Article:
Yeah, it's too bad because the food is so good and they are always nice, but they seem completely clueless. I didn't feel the need to write this in the post because the whole "their service is bad" thing has been beaten to death - including by me - but we ordered fries, which we didn't get with our food, so after a couple minutes I asked where they were.

They had forgotten to make them so they said they would - it took 15 minutes to get them. Again, we were the only two people in there (and they were correcting a mistake they made) and it still took 15 minutes to get an order of fries.

Mikey said...

I was complaining that it took me an hour to get my food. It took you almost two hours? That's messed up.

ben wideman said...

The most frustrating thing about it is that the meat has been smoking, so it shouldn't take much time to prepare. The side dishes all take time to make, but again, they should be all pre-made.

What exactly takes them a long time? Plate presentation? It was killing me not to ask that question.

The Thirsty Pig said...

Outstanding post. I agree with Ben, that was a great idea. And its too bad it the rumors are true - I hope Perdue's doesn't close its doors, soon.

When I went, I had the same experience as well. Our wait was a bit long. Yet, it was well worth it.

I didn't know about the three different types of Carolina style bbq. When is your first BBQ class - BBQ 101?

PulledPorker said...

The great thing about BBQ is you never stop learning. There is always someone out there doing something you've never heard nor thought of.

I've been traveling to places like Memphis (for the Memphis in May barbecue competition) and Kansas City and learning about barbecue for several years, and I still wouldn't feel qualified to teach a class on it.

Street said...

You've been to Memphis in May? That's awesome.

PulledPorker said...

Ben - I've been thinking about your question for a while. I think their strength - they're a family run business that knows how to barbecue - is also their weakness. It's too informal. They need someone who can run the POS and expedite the orders, someone who knows how restaurants work. Someone who knows that when a group of six has to wait two hours for their food, they aren't going to be coming back. Someone who knows that when a couple's fries are are forgotten, they need to be made ASAP, not at the same leisurely pace that their sandwiches were made.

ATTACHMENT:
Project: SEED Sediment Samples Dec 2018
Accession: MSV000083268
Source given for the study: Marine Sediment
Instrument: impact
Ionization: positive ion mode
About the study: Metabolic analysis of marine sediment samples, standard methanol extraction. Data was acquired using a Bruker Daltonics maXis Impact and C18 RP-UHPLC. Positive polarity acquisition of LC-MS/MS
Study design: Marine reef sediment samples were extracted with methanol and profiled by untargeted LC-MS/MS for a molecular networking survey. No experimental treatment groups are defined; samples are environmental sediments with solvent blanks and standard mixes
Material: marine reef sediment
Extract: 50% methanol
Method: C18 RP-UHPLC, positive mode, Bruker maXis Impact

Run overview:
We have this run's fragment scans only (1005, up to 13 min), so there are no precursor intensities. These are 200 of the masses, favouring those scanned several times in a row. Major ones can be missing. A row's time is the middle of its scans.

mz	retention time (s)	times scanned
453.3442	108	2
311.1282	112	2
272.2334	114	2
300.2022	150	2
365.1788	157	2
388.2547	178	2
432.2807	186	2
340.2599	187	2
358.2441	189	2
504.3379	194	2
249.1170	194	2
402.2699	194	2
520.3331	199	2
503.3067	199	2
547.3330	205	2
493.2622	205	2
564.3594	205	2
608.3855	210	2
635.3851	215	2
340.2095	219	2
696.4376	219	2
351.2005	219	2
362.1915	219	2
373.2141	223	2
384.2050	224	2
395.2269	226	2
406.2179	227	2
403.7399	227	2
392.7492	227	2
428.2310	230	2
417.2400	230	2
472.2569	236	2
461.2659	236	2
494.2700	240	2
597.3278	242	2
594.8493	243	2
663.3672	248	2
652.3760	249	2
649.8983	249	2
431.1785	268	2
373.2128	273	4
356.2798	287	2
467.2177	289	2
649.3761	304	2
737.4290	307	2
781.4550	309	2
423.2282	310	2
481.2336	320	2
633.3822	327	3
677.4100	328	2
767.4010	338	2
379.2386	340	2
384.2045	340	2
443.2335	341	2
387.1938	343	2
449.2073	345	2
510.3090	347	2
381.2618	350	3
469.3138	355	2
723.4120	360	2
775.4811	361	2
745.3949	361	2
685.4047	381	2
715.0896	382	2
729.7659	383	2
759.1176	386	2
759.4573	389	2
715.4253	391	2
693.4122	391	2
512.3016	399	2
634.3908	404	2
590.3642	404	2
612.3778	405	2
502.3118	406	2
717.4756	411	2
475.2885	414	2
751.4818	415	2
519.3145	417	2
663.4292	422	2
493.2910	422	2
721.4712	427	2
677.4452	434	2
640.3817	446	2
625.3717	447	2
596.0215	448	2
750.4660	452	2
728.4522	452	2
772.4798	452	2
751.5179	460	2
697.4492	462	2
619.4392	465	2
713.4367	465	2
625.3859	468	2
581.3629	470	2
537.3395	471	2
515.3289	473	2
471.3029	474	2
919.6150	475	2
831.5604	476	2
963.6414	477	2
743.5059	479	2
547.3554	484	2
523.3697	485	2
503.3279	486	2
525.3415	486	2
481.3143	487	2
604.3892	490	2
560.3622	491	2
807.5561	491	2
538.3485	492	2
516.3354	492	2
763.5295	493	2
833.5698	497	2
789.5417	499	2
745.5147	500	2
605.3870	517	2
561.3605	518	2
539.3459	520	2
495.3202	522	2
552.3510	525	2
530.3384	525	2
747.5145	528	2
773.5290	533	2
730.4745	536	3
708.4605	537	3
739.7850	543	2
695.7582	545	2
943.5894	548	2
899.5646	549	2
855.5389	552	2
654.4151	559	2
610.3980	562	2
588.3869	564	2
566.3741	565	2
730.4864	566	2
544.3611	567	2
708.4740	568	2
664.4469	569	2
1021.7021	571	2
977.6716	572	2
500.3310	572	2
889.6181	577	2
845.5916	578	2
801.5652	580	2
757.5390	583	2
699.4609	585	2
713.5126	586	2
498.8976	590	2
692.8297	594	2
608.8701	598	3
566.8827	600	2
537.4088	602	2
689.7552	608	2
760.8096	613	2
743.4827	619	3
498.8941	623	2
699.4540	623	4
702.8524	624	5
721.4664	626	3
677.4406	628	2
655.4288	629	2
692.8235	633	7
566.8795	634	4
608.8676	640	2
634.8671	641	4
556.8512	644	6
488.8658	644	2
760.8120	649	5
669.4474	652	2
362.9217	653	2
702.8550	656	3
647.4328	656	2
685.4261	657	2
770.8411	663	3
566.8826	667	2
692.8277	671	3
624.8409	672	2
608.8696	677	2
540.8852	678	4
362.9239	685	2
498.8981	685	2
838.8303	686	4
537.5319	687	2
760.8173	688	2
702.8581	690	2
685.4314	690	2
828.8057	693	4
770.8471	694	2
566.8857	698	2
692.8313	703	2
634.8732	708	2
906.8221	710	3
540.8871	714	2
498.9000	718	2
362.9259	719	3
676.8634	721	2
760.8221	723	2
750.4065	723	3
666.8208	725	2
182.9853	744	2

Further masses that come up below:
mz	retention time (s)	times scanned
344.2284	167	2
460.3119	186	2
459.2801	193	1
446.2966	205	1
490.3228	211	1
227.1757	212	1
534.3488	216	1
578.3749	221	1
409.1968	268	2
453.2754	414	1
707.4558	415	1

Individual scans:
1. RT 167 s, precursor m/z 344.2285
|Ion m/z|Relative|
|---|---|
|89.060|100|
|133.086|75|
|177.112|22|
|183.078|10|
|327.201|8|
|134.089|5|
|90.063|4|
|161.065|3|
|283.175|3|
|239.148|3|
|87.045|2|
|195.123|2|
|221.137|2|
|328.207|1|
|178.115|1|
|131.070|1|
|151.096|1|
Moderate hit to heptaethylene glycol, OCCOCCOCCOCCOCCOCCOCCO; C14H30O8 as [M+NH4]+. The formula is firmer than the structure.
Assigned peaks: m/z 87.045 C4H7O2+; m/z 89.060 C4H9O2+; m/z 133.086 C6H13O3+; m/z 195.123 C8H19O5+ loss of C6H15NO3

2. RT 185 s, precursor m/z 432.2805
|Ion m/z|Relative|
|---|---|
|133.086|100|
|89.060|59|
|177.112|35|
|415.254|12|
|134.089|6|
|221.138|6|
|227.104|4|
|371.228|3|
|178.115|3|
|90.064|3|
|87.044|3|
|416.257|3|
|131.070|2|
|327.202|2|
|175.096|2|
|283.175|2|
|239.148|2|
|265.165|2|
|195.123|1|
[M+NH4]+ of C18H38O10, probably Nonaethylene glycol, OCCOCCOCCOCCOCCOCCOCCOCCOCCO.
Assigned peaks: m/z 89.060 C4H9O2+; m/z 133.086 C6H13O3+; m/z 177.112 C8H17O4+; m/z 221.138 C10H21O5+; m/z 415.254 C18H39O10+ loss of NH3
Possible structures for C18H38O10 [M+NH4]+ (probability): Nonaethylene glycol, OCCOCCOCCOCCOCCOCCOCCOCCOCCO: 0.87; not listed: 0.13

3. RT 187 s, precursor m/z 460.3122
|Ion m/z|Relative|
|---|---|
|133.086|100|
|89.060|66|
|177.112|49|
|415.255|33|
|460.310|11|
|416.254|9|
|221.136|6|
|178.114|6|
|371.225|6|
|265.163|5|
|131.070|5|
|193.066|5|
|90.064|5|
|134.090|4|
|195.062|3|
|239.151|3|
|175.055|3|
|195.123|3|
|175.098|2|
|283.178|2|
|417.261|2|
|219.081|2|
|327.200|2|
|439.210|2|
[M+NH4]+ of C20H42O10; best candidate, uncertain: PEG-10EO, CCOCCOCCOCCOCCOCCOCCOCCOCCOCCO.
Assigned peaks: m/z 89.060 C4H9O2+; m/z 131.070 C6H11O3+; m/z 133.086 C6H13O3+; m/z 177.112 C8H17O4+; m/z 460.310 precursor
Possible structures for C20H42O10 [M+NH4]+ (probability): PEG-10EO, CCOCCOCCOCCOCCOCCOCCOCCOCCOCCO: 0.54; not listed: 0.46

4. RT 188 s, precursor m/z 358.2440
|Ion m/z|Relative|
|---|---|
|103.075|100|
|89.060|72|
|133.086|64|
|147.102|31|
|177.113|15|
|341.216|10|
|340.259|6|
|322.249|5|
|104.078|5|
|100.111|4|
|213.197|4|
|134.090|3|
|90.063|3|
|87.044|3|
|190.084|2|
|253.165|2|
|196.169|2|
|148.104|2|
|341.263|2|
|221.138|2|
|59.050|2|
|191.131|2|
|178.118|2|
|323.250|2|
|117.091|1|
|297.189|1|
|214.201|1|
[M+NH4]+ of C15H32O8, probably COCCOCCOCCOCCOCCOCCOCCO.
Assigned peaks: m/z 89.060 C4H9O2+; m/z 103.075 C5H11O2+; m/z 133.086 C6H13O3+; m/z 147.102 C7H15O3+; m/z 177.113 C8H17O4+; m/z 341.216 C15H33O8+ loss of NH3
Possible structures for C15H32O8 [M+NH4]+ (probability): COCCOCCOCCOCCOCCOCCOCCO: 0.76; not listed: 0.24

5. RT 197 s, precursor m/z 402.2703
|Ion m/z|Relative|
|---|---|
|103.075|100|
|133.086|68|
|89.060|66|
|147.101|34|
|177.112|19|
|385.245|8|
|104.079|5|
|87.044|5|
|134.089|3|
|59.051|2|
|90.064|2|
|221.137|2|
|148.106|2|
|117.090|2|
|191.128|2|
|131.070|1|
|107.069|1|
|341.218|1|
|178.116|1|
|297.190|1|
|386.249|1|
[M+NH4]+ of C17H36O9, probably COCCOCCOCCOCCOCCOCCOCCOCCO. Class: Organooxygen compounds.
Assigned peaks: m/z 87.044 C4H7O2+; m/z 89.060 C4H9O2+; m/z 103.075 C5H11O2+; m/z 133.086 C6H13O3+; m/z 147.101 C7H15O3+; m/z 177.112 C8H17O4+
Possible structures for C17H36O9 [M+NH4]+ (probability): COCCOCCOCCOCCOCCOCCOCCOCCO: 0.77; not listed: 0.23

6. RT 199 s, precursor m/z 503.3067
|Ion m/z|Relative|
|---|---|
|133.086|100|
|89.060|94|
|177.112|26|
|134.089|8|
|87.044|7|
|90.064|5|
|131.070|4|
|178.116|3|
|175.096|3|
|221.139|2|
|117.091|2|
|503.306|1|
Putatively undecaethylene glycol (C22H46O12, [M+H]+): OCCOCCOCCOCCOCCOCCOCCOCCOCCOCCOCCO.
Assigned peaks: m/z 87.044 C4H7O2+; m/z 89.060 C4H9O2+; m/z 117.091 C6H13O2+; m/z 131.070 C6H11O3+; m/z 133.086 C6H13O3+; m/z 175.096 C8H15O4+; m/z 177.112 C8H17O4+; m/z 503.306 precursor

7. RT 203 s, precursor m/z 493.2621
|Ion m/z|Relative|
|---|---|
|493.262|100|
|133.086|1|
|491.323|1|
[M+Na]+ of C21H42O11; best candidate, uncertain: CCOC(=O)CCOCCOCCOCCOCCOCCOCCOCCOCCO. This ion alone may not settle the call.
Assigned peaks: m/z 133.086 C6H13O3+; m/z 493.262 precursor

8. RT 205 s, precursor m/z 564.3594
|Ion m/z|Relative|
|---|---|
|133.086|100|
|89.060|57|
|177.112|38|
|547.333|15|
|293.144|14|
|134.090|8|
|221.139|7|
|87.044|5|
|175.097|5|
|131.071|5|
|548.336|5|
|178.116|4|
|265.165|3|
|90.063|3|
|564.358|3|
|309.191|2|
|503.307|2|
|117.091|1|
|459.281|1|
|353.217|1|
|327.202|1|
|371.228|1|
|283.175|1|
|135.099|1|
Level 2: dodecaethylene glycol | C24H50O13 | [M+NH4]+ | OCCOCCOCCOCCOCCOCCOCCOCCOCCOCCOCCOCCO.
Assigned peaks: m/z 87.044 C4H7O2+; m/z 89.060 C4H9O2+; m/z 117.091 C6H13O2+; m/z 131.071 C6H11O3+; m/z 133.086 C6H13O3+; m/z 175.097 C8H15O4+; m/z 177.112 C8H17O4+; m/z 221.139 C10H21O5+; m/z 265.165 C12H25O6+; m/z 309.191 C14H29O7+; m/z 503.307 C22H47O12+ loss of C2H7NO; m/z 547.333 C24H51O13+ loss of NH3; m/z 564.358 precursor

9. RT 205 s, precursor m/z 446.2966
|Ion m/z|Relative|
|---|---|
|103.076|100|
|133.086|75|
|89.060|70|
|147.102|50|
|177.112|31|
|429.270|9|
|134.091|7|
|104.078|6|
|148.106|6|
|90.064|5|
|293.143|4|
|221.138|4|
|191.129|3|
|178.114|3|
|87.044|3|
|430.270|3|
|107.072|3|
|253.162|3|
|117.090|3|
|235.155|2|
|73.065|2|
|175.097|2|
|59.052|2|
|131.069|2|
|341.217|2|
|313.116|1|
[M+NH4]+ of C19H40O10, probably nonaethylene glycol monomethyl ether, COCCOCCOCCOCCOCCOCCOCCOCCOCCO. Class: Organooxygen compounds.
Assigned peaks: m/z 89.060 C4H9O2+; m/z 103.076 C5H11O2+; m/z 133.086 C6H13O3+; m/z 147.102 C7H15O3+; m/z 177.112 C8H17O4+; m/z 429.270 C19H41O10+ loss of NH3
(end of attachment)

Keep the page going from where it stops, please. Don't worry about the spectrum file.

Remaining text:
I imagine their catering is great when they can plan ahead and know exactly what they need at a certain time for an event (this is just speculation) but the concept of running a restaurant and taking/filling orders on the fly is just overwhelming. People are more than willing to wait 15 or 20 minutes for barbecue (as their sign advises) but when you're talking about 45 minutes, or almost two hours in your case, it just isn't going to fly. You can't get consistent customers if the customers have no idea how long the meal is going to take, if they think 'well, this could take 40 minutes or it could take two hours.'

ben wideman said...

Totally agree. I think you hit the nail on the head.

So how do we fill them in on their current state of affairs before it is their downfall???

PulledPorker said...

I don't have any clue. If they don't already realize this, I'm not sure pointing it out is going to help. If they are doing well then maybe they don't really care. But if that rumor is true and they are struggling, and they still haven't done anything to improve service, then I'm afraid it's a lost cause.

ben wideman said...

Hey man, just saw a blog post about Bonnie B's Smokin on N. Lake Ave. Have you ever been?

PulledPorker said...

No, I have not. I have driven past a couple times but always decided just to go to Perdue's instead. Two things turn me off about the place: no pulled pork sandwich on the menu, and the stock photos they use on their website. Plus, I have heard from someone whose opinion I trust, and he told me it wasn't bad but it was nothing worth checking out. Eventually I will decide for myself, but the last few times I have gone out for barbecue I felt like going with something I know, so I've done Perdue's.